pluralism

Turn, turn, turn: It's time to take religious stock of the Obama Era

 Turn, turn, turn: It's time to take religious stock of the Obama Era

As journalists look back to take stock of President Obama’s legacy, religious aspects deserve some attention. The Washington Post’s “Acts of Faith” blog posted an example January 12 from  Peter Manseau, co-founder of the pleasantly skeptical KillingTheBuddha.com, who scanned America’s history of pluralism in last year’s “One Nation Under Gods.”

Pursuing his book’s theme, Manseau proposed that this president “has embraced a more inclusive approach to religion than any of his predecessors.” But in making himself “the nation’s pluralist-in-chief” Obama “seems to have had an opposite effect in much of the country.” As his presidency wanes, he “leads a nation more divided along religious lines than at any other time in recent history.”

All of Manseau’s assertions are open to debate and worth pursuing by journalists.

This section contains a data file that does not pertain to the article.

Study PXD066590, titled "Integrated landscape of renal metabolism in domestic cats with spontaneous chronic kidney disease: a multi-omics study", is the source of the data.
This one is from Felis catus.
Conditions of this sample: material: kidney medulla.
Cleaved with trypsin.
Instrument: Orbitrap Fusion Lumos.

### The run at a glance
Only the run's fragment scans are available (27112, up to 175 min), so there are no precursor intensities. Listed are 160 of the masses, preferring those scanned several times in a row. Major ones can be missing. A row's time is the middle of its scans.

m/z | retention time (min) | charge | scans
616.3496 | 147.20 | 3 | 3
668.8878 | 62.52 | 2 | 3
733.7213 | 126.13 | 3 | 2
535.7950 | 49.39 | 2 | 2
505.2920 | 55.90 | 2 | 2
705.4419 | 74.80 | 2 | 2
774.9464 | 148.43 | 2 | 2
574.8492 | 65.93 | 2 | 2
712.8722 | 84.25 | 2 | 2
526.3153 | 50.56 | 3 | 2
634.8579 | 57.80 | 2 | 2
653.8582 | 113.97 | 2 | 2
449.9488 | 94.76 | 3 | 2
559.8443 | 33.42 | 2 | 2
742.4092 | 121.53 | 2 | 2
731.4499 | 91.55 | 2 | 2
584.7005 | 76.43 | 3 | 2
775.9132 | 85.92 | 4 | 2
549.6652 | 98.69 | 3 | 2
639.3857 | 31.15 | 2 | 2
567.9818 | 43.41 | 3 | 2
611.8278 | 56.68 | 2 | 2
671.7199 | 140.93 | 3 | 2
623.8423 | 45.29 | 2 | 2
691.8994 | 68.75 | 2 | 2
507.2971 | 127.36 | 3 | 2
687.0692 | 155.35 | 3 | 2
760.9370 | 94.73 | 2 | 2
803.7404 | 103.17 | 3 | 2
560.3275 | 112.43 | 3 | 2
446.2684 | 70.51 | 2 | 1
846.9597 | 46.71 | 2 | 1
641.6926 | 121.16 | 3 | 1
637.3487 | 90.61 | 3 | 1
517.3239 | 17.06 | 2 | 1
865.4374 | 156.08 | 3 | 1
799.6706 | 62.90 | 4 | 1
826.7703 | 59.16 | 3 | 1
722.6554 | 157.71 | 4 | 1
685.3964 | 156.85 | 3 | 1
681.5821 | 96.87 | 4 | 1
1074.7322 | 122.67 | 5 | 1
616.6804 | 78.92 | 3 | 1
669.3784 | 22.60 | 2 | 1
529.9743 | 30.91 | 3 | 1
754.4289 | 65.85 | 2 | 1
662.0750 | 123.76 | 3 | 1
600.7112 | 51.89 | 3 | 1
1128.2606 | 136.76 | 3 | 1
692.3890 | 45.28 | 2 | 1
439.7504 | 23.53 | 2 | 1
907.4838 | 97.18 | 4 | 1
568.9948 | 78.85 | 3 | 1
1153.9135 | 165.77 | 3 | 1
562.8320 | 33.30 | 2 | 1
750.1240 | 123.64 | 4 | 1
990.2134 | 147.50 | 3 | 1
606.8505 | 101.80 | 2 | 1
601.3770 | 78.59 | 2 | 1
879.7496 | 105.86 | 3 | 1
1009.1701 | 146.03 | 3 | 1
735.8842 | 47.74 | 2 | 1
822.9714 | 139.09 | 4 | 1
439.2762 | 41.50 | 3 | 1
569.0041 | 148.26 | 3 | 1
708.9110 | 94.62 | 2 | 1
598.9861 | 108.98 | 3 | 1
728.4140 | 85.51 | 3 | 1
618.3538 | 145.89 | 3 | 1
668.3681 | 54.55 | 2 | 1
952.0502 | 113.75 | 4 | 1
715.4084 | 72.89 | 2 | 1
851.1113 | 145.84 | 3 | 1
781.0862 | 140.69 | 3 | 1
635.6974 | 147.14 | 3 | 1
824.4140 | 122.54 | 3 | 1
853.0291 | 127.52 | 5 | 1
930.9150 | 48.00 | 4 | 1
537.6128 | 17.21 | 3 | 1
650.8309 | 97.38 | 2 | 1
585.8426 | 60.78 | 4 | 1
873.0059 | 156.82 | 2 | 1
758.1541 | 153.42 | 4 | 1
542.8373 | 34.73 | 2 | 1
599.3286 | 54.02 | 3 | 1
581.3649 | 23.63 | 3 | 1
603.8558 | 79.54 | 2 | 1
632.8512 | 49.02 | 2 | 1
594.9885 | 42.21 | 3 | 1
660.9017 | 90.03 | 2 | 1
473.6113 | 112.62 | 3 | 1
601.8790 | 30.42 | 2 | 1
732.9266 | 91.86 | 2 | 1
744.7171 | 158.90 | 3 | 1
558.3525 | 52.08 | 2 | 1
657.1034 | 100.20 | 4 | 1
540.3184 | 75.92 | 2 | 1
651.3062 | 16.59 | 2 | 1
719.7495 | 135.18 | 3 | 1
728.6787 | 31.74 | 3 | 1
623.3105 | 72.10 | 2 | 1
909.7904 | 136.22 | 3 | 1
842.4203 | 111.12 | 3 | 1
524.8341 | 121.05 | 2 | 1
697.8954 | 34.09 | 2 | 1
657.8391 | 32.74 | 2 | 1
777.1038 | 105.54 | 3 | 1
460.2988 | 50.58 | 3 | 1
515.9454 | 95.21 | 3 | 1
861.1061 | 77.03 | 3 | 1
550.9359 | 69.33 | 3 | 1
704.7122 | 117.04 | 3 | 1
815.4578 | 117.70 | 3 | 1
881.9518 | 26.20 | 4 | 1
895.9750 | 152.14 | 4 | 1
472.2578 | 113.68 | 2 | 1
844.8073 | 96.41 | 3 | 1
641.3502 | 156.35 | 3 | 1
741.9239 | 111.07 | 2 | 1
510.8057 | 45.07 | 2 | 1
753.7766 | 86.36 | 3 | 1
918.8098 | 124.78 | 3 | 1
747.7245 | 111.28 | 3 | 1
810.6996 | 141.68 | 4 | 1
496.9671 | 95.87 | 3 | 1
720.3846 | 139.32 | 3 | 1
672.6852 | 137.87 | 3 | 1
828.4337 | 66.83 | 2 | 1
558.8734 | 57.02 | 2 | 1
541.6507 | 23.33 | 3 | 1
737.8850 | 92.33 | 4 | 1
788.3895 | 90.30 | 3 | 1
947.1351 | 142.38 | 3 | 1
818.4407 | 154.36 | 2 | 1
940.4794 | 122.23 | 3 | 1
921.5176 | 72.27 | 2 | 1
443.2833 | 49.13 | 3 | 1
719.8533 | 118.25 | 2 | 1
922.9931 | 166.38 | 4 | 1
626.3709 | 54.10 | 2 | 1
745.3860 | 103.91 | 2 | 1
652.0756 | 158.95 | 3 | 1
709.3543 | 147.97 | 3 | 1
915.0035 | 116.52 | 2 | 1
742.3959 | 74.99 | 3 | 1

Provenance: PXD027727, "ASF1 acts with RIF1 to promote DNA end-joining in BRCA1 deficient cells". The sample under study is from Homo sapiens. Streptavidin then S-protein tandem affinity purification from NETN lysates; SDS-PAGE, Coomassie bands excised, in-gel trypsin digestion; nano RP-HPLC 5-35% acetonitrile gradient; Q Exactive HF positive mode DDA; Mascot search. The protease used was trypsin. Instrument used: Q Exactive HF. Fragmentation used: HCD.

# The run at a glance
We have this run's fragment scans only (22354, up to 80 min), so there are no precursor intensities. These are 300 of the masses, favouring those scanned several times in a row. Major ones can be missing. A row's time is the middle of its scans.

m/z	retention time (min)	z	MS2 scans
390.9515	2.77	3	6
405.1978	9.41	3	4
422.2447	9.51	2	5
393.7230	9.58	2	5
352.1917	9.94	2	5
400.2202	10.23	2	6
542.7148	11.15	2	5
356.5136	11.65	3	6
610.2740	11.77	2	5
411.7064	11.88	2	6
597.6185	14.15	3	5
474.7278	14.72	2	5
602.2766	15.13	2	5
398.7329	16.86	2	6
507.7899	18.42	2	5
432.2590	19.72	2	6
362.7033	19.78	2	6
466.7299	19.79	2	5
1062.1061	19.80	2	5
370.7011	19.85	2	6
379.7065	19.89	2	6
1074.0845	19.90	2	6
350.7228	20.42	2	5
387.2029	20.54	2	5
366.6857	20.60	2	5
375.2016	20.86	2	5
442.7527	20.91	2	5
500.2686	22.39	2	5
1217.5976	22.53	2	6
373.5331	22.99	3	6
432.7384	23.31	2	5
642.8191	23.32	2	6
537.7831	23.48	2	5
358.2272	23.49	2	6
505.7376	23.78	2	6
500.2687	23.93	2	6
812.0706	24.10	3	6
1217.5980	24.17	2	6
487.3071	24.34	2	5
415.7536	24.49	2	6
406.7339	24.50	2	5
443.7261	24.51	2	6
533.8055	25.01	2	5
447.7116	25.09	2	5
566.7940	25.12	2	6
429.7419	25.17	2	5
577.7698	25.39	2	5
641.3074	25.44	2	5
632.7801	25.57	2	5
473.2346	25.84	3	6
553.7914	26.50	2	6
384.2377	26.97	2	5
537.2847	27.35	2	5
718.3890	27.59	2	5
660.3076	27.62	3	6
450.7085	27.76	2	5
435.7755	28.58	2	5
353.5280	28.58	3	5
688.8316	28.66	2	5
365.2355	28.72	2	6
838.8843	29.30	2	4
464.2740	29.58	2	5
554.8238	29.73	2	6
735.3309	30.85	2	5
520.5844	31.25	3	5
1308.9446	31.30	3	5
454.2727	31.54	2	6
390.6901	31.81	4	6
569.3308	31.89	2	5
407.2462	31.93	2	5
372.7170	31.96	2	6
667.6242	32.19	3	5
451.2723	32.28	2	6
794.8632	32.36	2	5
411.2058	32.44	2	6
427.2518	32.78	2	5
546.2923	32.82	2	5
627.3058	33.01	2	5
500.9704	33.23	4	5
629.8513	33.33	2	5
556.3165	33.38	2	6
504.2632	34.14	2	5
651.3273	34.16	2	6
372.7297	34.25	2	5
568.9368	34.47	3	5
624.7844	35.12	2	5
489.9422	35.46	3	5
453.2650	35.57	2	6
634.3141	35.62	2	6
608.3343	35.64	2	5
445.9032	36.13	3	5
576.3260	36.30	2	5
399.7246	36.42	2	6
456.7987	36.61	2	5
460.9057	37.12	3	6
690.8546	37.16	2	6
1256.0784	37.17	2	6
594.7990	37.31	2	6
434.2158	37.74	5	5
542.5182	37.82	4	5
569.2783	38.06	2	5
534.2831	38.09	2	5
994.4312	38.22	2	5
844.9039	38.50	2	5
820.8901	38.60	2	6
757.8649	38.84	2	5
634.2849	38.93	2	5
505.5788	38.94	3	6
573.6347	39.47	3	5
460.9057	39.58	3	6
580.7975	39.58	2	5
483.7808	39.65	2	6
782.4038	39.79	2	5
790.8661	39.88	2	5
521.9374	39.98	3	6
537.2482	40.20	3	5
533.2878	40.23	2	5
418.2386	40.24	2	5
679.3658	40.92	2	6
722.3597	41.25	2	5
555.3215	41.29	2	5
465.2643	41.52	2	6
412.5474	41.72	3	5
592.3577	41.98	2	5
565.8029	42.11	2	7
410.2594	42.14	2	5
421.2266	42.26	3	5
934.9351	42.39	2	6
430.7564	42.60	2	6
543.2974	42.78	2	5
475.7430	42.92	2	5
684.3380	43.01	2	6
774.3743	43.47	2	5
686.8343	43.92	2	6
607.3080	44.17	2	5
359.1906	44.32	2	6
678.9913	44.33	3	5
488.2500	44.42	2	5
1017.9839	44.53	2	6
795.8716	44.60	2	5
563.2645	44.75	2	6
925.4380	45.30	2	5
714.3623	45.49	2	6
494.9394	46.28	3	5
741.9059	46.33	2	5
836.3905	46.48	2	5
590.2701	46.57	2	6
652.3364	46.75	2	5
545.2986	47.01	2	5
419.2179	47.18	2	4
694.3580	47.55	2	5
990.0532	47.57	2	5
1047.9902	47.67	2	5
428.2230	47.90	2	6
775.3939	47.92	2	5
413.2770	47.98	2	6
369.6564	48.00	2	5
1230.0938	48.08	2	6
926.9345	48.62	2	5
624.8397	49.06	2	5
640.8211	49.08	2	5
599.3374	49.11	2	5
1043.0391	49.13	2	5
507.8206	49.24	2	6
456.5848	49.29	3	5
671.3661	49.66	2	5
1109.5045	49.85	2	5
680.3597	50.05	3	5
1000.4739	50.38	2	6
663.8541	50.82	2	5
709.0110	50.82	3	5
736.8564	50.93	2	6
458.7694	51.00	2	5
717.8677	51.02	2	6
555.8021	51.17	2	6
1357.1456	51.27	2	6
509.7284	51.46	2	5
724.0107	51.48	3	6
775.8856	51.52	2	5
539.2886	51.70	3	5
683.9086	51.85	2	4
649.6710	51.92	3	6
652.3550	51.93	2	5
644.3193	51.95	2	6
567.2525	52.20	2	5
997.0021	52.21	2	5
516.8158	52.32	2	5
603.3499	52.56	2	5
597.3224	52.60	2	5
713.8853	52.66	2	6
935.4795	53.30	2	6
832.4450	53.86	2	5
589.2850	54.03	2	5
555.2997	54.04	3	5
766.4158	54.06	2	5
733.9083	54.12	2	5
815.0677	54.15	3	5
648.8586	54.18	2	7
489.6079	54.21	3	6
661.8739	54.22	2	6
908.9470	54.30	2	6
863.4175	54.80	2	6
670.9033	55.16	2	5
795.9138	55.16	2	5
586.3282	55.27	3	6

Biographical recap: The president’s father Barack Senior, who abandoned Barack Junior, was born Muslim in Kenya but was an atheist as an adult. (Nonetheless, under a strict interpretation of Islamic law the son is automatically a Muslim, and in certain jurisdictions would be subject to execution as an apostate for forsaking his birth religion.)

Obama Junior was raised by a freethinking mother who taught her son about various religious paths. During their years in Indonesia he attended both Muslim and Catholic schools. Later, Obama was raised by grandparents who had been sometime Unitarians.

As an adult, the president-to-be converted to the liberal wing of “mainline” Protestantism. He was baptized at Trinity United Church of Christ in Chicago, led by the Rev. Jeremiah Wright, attended regularly, was married at Trinity and had his daughters baptized there.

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